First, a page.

A Practical Guide to Bull Selection
Expected progeny differences are the most informative selection tool.
RUIDOSO, NEW MEXICO (Aug. 30, 2018) — As a transplant from Florida, Alabama and Georgia to Kentucky, Darrh Bullock told cattlemen gathered for the Applied Reproductive Strategies in Beef Cattle Workshop in Ruidoso, N.M., Aug. 29-30, that he would not tell them how to select bulls. Instead, he would offer a basic outline of how to approach the bull-buying process through the use of expected progeny differences (EPDs).
Rather than trying to evaluate actual measurements, performance ratios, genomic scores and EPDs, the University of Kentucky’s Darrh Bullock recommends producers focus on a bull’s EPDs, which factor in the other three.
“Bull buying is a process, and that process to find the right bull for your operation is consistent across the country, the world even,” Bullock said, noting that while the process is the same, the ideal bull isn’t. “There is no one formula. What works for you is not necessarily right for your neighbor.”
Some things need to be established before the bull-buying process begins, the University of Kentucky Extension beef geneticist said. An operation’s marketing strategy and management level should be major considerations when contemplating the best bull to optimize a program.
“The marketing strategy of your operation is the first determination of the characteristics you will look for in a bull,” Bullock said. For example, the decision to keep replacement heifers adds an additional job for a bull. Finding a bull that can throw both feeder calves and replacement heifers can be tricky.
When looking at a bull, you typically have a plethora of information to comb through. This includes actual measurements, performance ratios, EPDs and genomic information.
“I will argue that EPDs are the single line of information you need to look at,” Bullock said. “All three of those [other] things go into the calculation for an EPD. They are the one thing that looks at everything and puts it all into perspective.”
Trying to look at each of the four items individually, as well as collectively, reduces the accuracy of your selection process, Bullock emphasized. “The pedigree and performance data computed into an EPD take out environmental factors, so when comparing two bulls from that information, it is all based on genetic merit.”
EPDs are truly the best tool for selecting a bull based on performance because they incorporate all valuable information into the calculation, Bullock said. However, it is not a perfect system.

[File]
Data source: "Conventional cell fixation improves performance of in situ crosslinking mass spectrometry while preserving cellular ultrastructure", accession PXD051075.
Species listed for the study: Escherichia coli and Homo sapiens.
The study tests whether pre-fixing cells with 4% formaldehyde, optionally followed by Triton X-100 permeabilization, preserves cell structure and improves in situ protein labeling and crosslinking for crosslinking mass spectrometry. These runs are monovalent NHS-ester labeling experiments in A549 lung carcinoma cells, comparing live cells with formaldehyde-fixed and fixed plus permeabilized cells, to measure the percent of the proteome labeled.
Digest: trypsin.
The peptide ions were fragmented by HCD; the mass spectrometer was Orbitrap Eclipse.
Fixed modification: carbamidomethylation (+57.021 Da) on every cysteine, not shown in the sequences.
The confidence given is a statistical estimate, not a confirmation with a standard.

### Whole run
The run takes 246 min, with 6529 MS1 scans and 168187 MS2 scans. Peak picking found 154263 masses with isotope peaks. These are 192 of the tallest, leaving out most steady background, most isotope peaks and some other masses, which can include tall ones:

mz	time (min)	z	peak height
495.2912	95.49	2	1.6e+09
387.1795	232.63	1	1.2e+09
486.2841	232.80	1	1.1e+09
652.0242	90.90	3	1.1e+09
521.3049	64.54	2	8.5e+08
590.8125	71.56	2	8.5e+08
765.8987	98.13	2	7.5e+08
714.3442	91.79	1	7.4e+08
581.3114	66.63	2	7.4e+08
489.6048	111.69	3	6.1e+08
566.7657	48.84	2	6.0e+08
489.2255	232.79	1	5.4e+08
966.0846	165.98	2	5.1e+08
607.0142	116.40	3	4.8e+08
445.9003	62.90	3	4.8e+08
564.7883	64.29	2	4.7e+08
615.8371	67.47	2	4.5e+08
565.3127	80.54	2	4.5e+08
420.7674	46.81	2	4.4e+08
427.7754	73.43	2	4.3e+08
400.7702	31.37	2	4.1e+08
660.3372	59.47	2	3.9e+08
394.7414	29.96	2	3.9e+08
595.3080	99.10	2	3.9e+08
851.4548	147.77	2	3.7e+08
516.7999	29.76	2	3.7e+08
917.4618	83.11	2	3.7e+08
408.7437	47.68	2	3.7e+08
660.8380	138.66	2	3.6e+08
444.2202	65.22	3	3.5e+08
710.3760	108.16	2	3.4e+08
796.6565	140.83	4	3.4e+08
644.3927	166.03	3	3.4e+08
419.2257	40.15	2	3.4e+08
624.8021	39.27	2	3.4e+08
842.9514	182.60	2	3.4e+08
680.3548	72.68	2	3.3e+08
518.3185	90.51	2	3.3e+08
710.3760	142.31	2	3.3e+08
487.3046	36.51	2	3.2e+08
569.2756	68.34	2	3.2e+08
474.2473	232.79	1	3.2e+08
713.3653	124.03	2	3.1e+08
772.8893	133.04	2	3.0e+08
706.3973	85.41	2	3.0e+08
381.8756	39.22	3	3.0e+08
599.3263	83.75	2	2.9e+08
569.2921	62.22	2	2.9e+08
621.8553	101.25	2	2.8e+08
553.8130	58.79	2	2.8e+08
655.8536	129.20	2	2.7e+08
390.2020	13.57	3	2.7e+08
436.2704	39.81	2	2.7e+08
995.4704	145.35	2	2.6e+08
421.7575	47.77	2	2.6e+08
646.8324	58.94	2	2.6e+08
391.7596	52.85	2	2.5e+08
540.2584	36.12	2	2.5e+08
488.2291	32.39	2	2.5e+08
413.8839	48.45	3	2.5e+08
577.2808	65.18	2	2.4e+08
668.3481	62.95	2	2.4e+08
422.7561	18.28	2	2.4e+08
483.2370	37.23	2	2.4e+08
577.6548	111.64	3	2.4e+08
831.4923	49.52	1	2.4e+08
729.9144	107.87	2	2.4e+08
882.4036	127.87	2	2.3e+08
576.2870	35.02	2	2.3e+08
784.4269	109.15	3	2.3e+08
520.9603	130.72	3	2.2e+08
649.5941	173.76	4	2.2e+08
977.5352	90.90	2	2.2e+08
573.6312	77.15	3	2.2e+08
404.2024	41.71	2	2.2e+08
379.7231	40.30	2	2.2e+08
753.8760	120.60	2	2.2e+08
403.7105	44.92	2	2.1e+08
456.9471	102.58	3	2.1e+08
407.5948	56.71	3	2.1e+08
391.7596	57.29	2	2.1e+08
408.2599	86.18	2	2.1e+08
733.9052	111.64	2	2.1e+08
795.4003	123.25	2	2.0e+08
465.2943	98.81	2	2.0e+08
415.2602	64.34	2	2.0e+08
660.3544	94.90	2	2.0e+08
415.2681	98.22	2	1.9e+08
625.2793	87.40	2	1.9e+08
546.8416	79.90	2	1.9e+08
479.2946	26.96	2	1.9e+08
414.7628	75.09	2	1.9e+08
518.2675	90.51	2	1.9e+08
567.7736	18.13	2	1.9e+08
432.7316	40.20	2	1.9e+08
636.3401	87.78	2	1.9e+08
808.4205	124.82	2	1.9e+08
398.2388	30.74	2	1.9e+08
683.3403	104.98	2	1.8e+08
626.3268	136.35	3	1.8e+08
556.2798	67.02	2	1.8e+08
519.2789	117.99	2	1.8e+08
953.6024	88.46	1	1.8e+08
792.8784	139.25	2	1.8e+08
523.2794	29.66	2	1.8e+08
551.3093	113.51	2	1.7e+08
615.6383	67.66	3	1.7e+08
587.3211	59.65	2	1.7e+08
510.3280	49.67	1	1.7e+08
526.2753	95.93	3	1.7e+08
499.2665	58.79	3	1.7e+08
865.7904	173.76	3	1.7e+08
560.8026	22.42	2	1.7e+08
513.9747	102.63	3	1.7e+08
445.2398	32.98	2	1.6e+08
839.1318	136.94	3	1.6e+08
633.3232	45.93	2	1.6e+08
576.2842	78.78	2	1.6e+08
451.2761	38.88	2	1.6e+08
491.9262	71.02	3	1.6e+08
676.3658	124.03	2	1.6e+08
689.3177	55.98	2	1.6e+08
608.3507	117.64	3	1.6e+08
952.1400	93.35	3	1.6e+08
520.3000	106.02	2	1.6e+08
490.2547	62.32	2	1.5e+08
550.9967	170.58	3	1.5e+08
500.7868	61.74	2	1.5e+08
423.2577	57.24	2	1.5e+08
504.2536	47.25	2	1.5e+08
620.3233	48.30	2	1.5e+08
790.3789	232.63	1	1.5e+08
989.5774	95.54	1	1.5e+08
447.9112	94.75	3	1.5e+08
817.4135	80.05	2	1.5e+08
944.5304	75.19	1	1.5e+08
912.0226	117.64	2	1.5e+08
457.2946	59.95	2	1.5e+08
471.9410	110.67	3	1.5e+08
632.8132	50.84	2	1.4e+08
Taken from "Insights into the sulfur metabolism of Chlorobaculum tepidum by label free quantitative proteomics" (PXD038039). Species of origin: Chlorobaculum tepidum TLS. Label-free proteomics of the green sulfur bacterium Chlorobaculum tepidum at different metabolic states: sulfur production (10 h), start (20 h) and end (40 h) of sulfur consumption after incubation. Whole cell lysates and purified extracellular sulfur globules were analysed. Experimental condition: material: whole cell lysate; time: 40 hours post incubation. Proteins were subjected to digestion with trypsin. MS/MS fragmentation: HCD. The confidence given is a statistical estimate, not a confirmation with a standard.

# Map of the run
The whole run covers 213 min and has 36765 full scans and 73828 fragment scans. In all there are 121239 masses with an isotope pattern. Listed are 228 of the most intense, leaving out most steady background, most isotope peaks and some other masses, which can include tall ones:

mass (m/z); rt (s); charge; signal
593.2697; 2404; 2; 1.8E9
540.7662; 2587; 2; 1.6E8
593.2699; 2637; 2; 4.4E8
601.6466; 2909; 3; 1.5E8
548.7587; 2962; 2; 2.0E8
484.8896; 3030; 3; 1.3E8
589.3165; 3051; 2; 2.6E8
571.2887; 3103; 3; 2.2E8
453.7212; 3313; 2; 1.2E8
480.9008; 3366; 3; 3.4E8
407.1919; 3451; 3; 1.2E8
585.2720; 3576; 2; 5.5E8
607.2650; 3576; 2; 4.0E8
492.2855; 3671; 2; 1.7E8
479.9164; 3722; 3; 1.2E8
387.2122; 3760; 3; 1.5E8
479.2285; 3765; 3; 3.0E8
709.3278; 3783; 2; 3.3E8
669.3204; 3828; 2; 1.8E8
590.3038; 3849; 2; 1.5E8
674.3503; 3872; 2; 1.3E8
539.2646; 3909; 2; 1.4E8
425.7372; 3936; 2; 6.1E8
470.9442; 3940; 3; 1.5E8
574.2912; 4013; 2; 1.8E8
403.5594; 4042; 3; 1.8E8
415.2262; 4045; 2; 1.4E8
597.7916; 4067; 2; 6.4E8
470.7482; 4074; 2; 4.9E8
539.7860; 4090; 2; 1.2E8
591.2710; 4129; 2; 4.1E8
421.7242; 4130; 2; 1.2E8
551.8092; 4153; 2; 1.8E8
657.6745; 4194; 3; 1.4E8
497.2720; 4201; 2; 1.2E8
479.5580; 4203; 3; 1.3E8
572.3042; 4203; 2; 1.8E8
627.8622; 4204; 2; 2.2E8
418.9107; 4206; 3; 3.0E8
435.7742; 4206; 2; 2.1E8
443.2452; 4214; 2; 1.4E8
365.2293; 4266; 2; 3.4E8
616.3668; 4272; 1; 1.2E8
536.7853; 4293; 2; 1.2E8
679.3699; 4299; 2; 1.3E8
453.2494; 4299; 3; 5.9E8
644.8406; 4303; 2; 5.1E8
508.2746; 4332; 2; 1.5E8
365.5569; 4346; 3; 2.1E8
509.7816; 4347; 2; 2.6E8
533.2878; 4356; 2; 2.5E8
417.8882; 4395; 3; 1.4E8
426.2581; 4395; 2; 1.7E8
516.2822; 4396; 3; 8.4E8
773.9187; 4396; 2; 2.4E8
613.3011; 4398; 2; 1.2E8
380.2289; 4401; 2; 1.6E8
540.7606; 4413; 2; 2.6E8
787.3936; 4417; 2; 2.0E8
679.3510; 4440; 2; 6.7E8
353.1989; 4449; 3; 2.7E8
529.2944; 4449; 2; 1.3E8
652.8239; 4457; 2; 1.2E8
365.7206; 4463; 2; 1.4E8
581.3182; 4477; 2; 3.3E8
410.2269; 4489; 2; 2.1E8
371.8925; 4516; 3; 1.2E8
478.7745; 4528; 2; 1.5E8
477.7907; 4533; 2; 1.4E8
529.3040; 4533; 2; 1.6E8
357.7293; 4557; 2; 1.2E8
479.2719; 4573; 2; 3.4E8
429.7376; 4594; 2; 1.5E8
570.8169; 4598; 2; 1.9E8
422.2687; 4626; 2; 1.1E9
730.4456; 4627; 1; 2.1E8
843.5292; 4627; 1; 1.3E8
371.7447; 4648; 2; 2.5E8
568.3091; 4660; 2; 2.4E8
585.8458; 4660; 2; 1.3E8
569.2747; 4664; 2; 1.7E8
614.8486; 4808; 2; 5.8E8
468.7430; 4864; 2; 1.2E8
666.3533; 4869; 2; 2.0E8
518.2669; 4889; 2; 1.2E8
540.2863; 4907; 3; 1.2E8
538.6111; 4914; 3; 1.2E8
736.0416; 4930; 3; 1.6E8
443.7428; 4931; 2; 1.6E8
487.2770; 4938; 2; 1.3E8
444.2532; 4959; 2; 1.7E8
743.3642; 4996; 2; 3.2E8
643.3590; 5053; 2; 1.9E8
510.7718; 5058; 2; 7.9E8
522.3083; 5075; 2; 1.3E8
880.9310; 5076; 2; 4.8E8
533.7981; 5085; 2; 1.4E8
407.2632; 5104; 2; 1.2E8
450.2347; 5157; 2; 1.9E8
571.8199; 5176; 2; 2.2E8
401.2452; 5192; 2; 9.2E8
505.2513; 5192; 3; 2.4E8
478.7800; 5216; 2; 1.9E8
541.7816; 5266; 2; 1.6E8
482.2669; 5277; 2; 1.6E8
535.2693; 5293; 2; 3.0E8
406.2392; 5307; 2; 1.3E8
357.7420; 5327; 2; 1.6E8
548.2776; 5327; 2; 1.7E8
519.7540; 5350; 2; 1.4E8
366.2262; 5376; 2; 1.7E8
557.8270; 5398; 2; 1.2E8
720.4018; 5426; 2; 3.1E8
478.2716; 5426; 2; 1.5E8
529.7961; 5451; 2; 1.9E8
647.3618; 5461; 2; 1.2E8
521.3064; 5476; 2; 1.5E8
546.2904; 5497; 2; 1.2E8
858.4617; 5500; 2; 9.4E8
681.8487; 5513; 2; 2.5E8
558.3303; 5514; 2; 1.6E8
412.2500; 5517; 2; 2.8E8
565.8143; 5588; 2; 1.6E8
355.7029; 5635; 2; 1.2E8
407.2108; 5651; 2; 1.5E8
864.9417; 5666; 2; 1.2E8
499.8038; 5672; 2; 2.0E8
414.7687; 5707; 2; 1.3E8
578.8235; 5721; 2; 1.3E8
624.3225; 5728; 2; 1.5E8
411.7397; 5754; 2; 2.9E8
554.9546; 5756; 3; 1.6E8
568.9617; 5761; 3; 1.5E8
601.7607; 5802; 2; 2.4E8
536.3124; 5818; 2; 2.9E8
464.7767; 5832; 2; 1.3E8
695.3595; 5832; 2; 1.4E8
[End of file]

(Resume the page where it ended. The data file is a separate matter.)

Bullock encouraged all producers, commercial and seedstock, to pull DNA on their animals and send it to their breed association for analysis. This will increase the amount of data for comparison, ultimately increasing the accuracy and precision of data generated on animals of all breeds.
History has proven EPDs work, Bullock said, showing graphs plotting genetic trends for various traits by breed. However, selection for one trait often caused changes in other correlated traits, and sometimes those changes weren’t ideal.
When he was a kid, buying an Angus bull was a surefire way to “select” for calving ease, recalled Bullock. What producers did not know was how some genetic traits were linked. By continuously selecting for growth, mature cow size also increased.
“Bigger cows eat more. We found out later that there is a cost for increased growth,” Bullock explained. “Weight determines how much a cow will eat. That is something we will need to use EPDs to get control of.”
The most underutilized tools in genetic selection, said Bullock, are the EPD percentile tables. These tables allow a producer to find where their bull ranks within the breed based on their EPDs. While a calving ease direct (CED) EPD of 14 might not provide much perspective, knowing the bull ranks in the top 10% of the breed for calving ease does.
Bullock cautioned cattlemen that within-breed EPDs are not directly comparable across breeds. However, the U.S. Meat Animal Research Center at Clay Center, Neb., annually calculates adjustment factors to calculate across-breed EPDs (AB-EPDs) that can be compared. You can find those adjustment factors, along with an explanation of how to use them, at http://www.angus.org/Nce/AcrossBreedEpdAdjFactors.aspx.
For details on Bullock’s presentation — including the proceedings, PowerPoint and video of his presentation — visit the Newsroom at www.appliedreprostrategies.com.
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